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Harlon Hill Trophy

Harlon Hill Trophy
Awarded for NCAA Division II college football player of the year
Location Florence, Alabama
Country United States
Presented by National Harlon Hill Awards Committee
Sports information directors
First awarded 1986
Currently held by Jason Vander Laan, Ferris State
Official website

The Harlon Hill Trophy is an award in American college football given to the individual selected as the most valuable player in NCAA Division II. The award is named for former University of North Alabama and National Football League player Harlon Hill. It was first given in 1986 to Jeff Bentrim of North Dakota State University. It is often considered to be the Division II equivalent of the Heisman Trophy.


  • Selection process 1
  • Trophy 2
  • History 3
  • Winners 4
  • Sponsors 5
  • References 6
  • External links 7

Selection process

Nominations for the trophy are made by sports information directors (SIDs) from the 156 schools that participate in NCAA Division II football. All of the nominees are then presented to a four-member regional Advisory Committee, one for each competition region (Northeast, South, Midwest, and West). Each committee is composed of four SIDs familiar with the process, who select up to six players who they deem worthy of the award, and give their results to the Voting Coordinator.[1]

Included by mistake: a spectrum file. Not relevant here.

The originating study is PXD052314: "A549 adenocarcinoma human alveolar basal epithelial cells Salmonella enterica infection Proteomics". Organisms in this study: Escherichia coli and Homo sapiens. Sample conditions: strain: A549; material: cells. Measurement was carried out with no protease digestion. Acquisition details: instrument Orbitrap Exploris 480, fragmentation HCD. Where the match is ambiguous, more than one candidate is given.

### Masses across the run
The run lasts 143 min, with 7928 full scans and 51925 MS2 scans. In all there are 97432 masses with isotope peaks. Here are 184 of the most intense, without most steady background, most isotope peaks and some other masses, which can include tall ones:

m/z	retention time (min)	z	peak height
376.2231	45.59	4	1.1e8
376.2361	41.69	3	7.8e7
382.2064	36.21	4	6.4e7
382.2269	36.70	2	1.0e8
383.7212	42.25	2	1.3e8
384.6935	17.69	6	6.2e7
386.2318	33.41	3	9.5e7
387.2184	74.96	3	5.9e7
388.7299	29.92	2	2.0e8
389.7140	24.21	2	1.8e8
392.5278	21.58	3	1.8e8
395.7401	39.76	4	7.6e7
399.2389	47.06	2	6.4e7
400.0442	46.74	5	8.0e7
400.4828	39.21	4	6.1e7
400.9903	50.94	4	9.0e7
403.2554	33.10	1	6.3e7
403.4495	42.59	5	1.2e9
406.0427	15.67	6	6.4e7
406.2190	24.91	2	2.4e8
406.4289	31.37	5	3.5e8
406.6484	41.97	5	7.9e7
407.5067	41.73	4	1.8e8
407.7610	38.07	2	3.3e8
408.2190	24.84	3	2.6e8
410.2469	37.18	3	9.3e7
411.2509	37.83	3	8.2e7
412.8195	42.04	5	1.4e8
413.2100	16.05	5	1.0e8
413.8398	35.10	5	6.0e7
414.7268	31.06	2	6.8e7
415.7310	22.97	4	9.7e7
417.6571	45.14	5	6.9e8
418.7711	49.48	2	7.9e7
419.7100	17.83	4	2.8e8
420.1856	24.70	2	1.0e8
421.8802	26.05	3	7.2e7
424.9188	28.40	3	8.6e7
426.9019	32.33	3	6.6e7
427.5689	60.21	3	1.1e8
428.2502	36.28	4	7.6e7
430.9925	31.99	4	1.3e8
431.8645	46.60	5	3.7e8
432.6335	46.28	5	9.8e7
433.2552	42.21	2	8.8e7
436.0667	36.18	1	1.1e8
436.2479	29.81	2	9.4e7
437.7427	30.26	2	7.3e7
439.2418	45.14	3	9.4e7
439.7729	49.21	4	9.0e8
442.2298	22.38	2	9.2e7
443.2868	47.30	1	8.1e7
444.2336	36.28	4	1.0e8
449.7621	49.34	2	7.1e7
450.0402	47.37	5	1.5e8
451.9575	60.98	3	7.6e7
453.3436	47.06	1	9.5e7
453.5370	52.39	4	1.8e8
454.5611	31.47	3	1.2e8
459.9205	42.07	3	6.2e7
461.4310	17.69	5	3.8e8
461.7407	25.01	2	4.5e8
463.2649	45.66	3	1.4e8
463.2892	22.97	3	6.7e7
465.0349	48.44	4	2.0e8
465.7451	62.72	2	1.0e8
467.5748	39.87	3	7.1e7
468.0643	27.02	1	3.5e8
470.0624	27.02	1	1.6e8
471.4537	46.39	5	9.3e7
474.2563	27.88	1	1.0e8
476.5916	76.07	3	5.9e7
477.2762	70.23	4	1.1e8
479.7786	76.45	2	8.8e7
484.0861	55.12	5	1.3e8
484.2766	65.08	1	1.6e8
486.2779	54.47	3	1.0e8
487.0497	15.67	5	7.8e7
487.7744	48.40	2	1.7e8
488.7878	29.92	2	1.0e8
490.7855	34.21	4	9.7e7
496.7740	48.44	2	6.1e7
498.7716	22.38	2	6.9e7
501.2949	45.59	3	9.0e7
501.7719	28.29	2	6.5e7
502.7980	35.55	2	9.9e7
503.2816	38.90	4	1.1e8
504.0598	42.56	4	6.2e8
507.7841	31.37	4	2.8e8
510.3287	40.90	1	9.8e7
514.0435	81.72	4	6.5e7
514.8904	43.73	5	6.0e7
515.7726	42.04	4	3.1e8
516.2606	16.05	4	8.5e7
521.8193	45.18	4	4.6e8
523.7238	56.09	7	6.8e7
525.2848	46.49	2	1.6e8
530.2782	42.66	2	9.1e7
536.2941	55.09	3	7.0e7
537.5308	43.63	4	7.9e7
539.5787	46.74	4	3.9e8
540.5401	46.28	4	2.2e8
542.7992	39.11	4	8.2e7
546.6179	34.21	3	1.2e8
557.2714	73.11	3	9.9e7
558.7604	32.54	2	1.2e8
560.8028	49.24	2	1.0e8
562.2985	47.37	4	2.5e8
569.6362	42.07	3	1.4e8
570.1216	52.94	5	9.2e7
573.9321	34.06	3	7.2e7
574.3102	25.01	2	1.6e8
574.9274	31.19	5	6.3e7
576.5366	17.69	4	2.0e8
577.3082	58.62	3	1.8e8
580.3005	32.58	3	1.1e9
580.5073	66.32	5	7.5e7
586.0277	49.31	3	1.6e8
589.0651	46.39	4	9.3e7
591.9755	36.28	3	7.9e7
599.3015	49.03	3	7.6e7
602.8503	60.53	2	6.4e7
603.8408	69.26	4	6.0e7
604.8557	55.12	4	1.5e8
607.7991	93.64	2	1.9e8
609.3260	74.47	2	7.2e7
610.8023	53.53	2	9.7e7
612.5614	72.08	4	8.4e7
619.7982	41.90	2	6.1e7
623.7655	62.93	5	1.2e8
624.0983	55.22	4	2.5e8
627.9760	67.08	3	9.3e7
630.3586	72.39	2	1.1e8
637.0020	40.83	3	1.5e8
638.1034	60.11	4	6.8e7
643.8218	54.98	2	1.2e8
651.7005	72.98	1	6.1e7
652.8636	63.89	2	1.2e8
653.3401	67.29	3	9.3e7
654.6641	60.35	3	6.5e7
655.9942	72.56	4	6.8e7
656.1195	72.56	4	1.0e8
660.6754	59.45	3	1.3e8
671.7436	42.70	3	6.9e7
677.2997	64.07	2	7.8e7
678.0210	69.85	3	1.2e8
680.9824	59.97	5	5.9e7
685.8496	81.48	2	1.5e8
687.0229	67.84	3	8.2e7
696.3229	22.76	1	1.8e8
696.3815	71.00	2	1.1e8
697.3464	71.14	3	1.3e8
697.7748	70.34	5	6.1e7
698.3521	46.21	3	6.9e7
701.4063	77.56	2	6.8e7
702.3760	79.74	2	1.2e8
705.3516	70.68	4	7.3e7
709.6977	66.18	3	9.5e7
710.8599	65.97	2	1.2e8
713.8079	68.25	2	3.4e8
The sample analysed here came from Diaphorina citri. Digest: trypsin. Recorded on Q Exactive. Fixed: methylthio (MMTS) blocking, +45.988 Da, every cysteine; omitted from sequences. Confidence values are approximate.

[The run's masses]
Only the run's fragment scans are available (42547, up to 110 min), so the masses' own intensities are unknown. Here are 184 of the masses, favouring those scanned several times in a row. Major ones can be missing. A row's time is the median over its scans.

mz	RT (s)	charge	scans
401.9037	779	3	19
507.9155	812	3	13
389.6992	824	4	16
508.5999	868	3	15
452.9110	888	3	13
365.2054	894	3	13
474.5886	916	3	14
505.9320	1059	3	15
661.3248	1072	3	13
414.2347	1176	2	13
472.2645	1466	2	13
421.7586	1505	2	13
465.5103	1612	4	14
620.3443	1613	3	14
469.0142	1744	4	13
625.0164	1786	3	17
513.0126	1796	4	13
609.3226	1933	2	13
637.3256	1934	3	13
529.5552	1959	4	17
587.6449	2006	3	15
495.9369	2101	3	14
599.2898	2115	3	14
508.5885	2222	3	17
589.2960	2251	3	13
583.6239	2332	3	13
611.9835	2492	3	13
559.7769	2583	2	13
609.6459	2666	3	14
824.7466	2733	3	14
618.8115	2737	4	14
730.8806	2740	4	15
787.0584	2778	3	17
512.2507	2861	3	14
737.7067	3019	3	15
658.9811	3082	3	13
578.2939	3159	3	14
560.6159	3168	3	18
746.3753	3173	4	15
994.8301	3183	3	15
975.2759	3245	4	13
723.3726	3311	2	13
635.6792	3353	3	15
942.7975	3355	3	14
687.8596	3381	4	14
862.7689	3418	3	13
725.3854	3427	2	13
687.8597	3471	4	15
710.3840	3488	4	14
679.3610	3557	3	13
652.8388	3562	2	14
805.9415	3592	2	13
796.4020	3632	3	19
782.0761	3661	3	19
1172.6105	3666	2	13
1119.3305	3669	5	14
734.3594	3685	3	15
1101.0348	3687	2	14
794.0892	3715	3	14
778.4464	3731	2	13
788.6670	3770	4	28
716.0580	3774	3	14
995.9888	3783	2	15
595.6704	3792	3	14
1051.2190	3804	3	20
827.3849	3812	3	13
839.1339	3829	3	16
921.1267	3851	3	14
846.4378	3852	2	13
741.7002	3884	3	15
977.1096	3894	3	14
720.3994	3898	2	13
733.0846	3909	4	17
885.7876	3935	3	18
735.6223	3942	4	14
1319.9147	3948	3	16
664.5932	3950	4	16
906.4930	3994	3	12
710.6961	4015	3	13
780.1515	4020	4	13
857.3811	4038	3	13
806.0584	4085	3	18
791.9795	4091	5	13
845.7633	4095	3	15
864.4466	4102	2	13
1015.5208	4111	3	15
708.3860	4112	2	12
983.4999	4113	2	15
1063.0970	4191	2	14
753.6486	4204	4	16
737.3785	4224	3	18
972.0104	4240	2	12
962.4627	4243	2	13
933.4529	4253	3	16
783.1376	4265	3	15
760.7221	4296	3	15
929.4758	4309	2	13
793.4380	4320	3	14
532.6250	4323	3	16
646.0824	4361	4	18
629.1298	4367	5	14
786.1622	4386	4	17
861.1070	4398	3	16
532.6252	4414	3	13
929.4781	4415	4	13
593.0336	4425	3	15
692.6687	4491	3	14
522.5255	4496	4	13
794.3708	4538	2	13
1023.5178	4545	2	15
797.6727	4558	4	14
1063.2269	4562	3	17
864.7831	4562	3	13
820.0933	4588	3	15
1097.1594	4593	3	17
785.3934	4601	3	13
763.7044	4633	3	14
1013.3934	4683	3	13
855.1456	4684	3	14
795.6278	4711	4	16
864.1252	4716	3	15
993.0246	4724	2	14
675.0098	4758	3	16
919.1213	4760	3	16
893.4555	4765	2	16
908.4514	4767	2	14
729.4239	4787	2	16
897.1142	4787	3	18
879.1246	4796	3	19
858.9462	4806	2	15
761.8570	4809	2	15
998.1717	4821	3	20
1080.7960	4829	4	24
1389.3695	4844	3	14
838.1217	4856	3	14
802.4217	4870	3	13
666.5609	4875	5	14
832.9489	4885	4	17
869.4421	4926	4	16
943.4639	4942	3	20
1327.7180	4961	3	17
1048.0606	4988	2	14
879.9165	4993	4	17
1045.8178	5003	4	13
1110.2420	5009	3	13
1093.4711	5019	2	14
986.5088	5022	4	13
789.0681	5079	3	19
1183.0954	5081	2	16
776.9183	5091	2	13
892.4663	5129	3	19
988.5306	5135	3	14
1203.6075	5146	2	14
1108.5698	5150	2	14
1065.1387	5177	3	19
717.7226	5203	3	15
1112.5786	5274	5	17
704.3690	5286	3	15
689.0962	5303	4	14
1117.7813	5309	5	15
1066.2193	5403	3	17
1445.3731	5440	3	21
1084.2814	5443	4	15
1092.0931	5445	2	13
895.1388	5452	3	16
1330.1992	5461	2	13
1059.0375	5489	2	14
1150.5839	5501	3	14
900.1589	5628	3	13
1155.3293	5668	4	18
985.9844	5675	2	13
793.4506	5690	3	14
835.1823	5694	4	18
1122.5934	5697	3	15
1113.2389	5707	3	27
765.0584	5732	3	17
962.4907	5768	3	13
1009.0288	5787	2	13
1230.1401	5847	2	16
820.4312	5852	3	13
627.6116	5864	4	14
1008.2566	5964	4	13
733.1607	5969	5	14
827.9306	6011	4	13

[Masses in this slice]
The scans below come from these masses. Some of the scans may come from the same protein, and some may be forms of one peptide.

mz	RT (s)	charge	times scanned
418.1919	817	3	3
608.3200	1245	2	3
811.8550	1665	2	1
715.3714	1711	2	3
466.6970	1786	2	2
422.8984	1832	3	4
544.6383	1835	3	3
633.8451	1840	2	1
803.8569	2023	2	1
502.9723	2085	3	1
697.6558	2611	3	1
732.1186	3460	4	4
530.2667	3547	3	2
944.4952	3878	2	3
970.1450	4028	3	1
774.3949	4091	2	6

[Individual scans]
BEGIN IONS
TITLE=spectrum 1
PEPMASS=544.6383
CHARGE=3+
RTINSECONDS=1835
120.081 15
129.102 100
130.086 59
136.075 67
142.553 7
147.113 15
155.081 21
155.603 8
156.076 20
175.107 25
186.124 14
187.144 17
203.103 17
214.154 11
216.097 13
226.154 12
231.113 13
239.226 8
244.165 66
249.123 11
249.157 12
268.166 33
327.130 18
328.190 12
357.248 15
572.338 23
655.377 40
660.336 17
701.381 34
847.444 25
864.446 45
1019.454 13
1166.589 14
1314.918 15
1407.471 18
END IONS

The 24 players selected in the regional committees are referred to as "Candidates". The regional candidates are then presented to the regions' SIDs, who vote for a first, second, and third place. Each first place vote earns the player three points, while second place votes earn two, and third place votes one point. The top two players selected in each region are the "Finalists" and are placed on a national ballot.[1]

The national ballot is open to all of the SIDs, who vote for first, second, and third place amongst the eight finalists. The top three finishers are invited to the awards presentation held during the Division II Championship weekend in Florence, Alabama.[1]


The Harlon Hill Trophy is 30 inches tall (2 1/2 feet) and weighs 63 pounds. The football on top is a life-size replica of an actual game football and sits on a solid walnut base. The approximate value of the trophy is $2,300. It was created by Herff Jones, Inc. of Indianapolis, Indiana, which also makes such notable awards as the Heisman Trophy and the Medal of Honor. Each year's winner of the Hill Trophy is awarded a trophy to keep. The original Hill Trophy remains on display in the Shoals year-round and bears the names of each year's recipient. The award was first presented in 1986.